A lot of the stories in your collection have appeared previously in other magazines and journals. Is it ever a problem working with more than one editor, say one editor at Harper’s Magazine, or The New Yorker, and another editor at your publishing house?
It really isn’t. It’s rare to find an editor at a journal or a magazine who will beat up your fiction the way they will if it is nonfiction. A piece of nonfiction gets heavily edited—the editor has his handprints on every single bit of it. A magazine’s identity is decided very much by how its features are assembled. They want a kind of continuity of product. Whereas with fiction— I’m not sure if it’s a dismissive view of fiction on the part of magazine editors, or whether it’s a case of this is a piece of art, and we need to be more respectful of the artist. I don’t intend to get anywhere near the same kind of sweeping edits with fiction that I get with nonfiction, but it’s kind of a relief when I do.
Eli Horowitz at McSweeney’s [another guest of MWF] is very meddlesome editor, in the best possible way, in that he’ll really look at a story and think what is this story about? and how can we re-arrange it? We really go through a lot of drafts, and he’s really a lot of fun to work for, even though I think every story I’ve ever done with him, I get to a point where I just think there’s no way of making this story good, so can we please just not do this. For me, the more editing the better. I really relish it.
The first story of yours I read, ‘Retreat’, was in McSweeney’s 30. It was, as I found out, the second version of the story to appear there. I was fascinated by the essay in that issue where you talked about rewriting the story from the point of view of a different character. How did that come about?
One of my big commandments in my stories is no good guys and no bad guys. The story is about two brothers who don’t get along, and they get together and go hunting. The first version of the story was told from the point of view of the younger brother, and he’s going to visit his older brother, who’s kind of a blowhard, a bit of an asshole. The younger brother shows up, and the older brother is obnoxious, and continues to be obnoxious, and at the end of it, eats a bit of rotten meat. When I went back to edit it for the short story collection, it just seemed to me like a moral and an emotional monotone: here’s this guy who’s an asshole, and who’s punished for being an asshole. I thought it would be a much more morally complicated story to tell it from the point of view of the older brother, and try to curry the reader’s sympathy for the more despicable character. It just seemed like a more interesting assignment to give myself, and a much more honest one.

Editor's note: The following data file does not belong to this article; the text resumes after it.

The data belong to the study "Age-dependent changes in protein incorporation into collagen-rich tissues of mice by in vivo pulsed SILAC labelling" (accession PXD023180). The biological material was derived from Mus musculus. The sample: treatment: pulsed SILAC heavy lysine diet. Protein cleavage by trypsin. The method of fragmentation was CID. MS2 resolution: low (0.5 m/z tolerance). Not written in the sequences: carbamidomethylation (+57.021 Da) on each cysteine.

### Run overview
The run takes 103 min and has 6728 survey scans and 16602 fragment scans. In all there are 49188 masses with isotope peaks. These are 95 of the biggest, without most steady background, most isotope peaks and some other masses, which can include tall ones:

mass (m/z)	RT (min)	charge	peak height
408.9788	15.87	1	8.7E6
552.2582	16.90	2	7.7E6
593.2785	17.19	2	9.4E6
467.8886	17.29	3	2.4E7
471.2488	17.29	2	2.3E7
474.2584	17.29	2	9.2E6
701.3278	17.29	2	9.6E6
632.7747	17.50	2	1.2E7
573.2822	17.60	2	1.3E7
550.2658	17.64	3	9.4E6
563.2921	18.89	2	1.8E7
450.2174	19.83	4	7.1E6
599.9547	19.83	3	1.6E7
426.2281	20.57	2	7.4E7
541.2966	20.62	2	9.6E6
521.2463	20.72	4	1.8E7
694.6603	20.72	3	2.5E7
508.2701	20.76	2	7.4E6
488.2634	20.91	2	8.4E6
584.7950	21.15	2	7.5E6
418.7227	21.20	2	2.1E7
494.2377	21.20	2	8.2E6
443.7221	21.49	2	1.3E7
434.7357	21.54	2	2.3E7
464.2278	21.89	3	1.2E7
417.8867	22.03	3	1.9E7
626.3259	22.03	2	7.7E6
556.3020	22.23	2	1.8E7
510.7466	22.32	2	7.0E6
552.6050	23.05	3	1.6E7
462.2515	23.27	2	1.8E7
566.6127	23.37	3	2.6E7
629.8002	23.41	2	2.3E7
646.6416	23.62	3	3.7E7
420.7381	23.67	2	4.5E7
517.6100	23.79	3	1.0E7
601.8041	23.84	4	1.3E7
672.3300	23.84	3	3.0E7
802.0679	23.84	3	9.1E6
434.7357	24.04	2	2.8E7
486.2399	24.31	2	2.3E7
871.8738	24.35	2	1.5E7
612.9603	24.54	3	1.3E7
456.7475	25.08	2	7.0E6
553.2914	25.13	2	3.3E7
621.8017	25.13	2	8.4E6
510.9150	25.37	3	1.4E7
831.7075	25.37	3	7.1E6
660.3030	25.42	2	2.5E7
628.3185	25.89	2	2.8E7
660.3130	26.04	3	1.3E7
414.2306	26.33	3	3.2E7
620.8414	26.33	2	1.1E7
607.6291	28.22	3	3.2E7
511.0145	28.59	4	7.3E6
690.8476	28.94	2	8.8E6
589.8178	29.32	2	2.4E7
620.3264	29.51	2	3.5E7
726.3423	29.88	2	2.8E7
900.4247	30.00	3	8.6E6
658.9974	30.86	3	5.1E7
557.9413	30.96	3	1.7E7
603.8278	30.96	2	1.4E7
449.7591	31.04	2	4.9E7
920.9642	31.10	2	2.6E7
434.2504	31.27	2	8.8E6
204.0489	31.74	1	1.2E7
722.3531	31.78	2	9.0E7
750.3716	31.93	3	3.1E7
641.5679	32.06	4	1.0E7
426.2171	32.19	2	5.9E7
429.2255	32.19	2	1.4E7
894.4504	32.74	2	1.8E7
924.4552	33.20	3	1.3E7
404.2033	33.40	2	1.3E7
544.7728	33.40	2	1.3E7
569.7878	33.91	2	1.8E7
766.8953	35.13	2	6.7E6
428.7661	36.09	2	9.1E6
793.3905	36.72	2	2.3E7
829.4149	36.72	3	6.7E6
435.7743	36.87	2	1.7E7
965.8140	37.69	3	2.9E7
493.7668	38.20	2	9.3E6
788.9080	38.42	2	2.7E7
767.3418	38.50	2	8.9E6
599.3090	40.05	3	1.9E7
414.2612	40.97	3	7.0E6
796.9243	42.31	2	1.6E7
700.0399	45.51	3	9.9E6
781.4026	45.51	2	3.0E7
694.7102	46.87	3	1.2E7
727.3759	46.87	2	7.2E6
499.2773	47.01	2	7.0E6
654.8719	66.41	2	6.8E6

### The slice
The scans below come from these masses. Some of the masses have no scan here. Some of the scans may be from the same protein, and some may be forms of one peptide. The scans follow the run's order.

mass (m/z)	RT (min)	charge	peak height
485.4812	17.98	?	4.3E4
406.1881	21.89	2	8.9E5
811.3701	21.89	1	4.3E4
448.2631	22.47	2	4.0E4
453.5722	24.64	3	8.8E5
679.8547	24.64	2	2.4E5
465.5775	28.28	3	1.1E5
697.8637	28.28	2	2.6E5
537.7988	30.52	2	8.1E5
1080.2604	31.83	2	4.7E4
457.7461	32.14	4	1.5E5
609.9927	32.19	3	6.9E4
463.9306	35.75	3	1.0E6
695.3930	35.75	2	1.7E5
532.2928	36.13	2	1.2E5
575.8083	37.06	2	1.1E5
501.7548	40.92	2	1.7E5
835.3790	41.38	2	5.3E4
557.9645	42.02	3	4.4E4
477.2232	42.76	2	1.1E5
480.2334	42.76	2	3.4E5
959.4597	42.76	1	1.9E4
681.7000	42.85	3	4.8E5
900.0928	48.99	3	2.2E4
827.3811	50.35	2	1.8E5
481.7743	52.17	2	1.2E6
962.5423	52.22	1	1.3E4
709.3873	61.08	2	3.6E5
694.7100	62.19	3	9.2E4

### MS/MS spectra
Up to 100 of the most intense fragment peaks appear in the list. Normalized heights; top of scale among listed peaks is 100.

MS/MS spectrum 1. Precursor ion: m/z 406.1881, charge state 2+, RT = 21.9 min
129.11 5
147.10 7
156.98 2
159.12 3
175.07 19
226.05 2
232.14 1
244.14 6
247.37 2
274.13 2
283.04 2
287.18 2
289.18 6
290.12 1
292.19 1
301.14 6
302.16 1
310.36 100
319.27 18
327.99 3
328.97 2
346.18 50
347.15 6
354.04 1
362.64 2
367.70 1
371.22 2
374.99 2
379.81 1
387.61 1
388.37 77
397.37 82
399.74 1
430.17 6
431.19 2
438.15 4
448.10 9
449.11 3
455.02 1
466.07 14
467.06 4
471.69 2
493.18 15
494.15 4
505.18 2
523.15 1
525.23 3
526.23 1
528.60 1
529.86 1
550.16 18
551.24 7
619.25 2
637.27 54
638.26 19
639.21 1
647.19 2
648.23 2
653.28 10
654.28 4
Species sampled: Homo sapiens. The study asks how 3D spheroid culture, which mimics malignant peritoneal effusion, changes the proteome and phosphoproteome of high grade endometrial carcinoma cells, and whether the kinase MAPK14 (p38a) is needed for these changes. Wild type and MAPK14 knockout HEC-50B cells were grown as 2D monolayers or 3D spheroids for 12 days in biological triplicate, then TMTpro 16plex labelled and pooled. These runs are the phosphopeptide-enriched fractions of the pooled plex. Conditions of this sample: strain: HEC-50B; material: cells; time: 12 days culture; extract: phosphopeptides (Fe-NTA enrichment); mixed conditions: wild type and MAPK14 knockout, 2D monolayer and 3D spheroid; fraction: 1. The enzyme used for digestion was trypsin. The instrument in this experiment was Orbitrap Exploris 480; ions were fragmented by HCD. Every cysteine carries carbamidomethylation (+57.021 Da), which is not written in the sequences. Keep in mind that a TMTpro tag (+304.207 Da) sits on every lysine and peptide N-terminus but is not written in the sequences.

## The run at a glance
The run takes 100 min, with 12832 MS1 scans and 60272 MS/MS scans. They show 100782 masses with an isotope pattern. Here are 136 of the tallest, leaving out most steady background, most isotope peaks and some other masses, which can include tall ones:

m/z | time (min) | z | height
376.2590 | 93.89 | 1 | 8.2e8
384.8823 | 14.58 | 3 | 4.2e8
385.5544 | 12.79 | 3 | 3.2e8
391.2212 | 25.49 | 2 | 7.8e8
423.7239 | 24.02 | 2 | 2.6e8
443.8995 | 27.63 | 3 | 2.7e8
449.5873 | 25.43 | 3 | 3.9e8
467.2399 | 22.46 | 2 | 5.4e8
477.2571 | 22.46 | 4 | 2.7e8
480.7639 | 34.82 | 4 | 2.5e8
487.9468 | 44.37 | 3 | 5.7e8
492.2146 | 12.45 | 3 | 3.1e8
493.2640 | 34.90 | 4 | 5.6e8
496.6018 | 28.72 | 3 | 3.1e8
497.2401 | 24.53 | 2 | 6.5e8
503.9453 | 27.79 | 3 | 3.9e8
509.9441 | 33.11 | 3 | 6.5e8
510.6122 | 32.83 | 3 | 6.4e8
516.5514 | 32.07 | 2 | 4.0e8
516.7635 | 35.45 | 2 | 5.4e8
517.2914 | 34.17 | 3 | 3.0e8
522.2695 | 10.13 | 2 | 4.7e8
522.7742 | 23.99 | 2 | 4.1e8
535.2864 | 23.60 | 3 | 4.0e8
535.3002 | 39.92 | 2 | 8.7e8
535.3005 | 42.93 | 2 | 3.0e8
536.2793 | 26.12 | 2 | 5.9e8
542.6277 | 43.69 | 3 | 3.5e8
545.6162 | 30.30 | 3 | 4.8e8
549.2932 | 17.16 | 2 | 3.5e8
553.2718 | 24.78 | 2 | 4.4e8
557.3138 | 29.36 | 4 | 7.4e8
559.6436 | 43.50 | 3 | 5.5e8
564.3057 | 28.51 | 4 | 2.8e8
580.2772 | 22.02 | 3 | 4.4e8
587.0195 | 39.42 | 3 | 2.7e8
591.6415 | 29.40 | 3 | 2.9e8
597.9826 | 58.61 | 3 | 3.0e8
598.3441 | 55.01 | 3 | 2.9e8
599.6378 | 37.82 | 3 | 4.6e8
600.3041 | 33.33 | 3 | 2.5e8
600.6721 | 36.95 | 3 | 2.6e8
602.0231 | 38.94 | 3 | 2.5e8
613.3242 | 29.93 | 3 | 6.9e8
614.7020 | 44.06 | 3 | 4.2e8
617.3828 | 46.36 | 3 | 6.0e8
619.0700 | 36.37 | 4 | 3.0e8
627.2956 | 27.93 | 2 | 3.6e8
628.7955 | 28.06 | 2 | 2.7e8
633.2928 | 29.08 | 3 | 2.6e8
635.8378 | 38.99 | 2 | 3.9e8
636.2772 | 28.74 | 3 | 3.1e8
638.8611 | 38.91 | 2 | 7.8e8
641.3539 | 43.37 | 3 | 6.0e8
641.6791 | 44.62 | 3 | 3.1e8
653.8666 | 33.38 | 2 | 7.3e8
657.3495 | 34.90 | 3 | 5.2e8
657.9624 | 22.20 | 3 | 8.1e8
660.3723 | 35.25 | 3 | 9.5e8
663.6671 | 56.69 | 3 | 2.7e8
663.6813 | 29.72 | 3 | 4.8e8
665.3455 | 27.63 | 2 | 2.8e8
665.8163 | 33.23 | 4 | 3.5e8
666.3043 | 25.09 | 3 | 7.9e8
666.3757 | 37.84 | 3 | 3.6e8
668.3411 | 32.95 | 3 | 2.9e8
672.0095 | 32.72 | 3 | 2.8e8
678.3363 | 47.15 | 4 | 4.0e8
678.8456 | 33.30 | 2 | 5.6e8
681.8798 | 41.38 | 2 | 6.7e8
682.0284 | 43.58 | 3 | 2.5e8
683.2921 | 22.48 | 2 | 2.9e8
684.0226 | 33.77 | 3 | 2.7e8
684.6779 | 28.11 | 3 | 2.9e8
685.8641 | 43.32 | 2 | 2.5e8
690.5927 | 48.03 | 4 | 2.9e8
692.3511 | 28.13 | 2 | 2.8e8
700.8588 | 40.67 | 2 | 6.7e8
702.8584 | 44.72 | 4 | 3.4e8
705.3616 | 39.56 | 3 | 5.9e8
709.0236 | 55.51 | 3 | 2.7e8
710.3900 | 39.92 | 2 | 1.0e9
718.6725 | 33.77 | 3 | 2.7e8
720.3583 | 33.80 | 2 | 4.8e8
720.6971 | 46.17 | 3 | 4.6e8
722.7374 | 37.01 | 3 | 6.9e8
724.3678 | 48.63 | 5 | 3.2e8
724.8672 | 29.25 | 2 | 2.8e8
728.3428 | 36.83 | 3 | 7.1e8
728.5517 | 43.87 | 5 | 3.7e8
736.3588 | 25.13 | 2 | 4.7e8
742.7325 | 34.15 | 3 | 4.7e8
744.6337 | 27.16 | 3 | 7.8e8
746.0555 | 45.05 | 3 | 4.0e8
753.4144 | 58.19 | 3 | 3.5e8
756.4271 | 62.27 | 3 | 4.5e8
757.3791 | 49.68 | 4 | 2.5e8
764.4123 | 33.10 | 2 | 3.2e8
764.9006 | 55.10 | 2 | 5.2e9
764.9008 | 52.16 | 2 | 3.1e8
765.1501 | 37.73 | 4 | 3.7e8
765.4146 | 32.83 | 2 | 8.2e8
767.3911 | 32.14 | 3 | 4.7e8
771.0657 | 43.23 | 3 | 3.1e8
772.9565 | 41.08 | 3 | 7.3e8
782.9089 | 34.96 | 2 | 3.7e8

So, a novel is next?
Yeah, I’ve started on that.
Have you attempted longer pieces before?
I have, but not in years. I started writing some semblance of this novel back in 2001. It’ll be exciting to do it.
How much planning are you allowing yourself to do?
I’ve got a loose plan. It’ll be a family book. I’ve got a sense of where the tensions are in this family and how things may wind up. But really, I’m going to have to just write my way into it.
Then Wells started to ask about my novel, and I switched off the tape.
To read more about Wells Tower at MWF, you can read Estelle Tang’s review of the book; Thuy Linh Nguyen’s review of Wells’ short fiction workshop; and Jabberwocky’s overview of the In Conversation session.
Christopher Currie is a writer and bookseller. You can read his thoughts and writing at www.furioushorses.com. His first novel will be published by Text Publishing in 2011.
Illustration by Chris Somerville.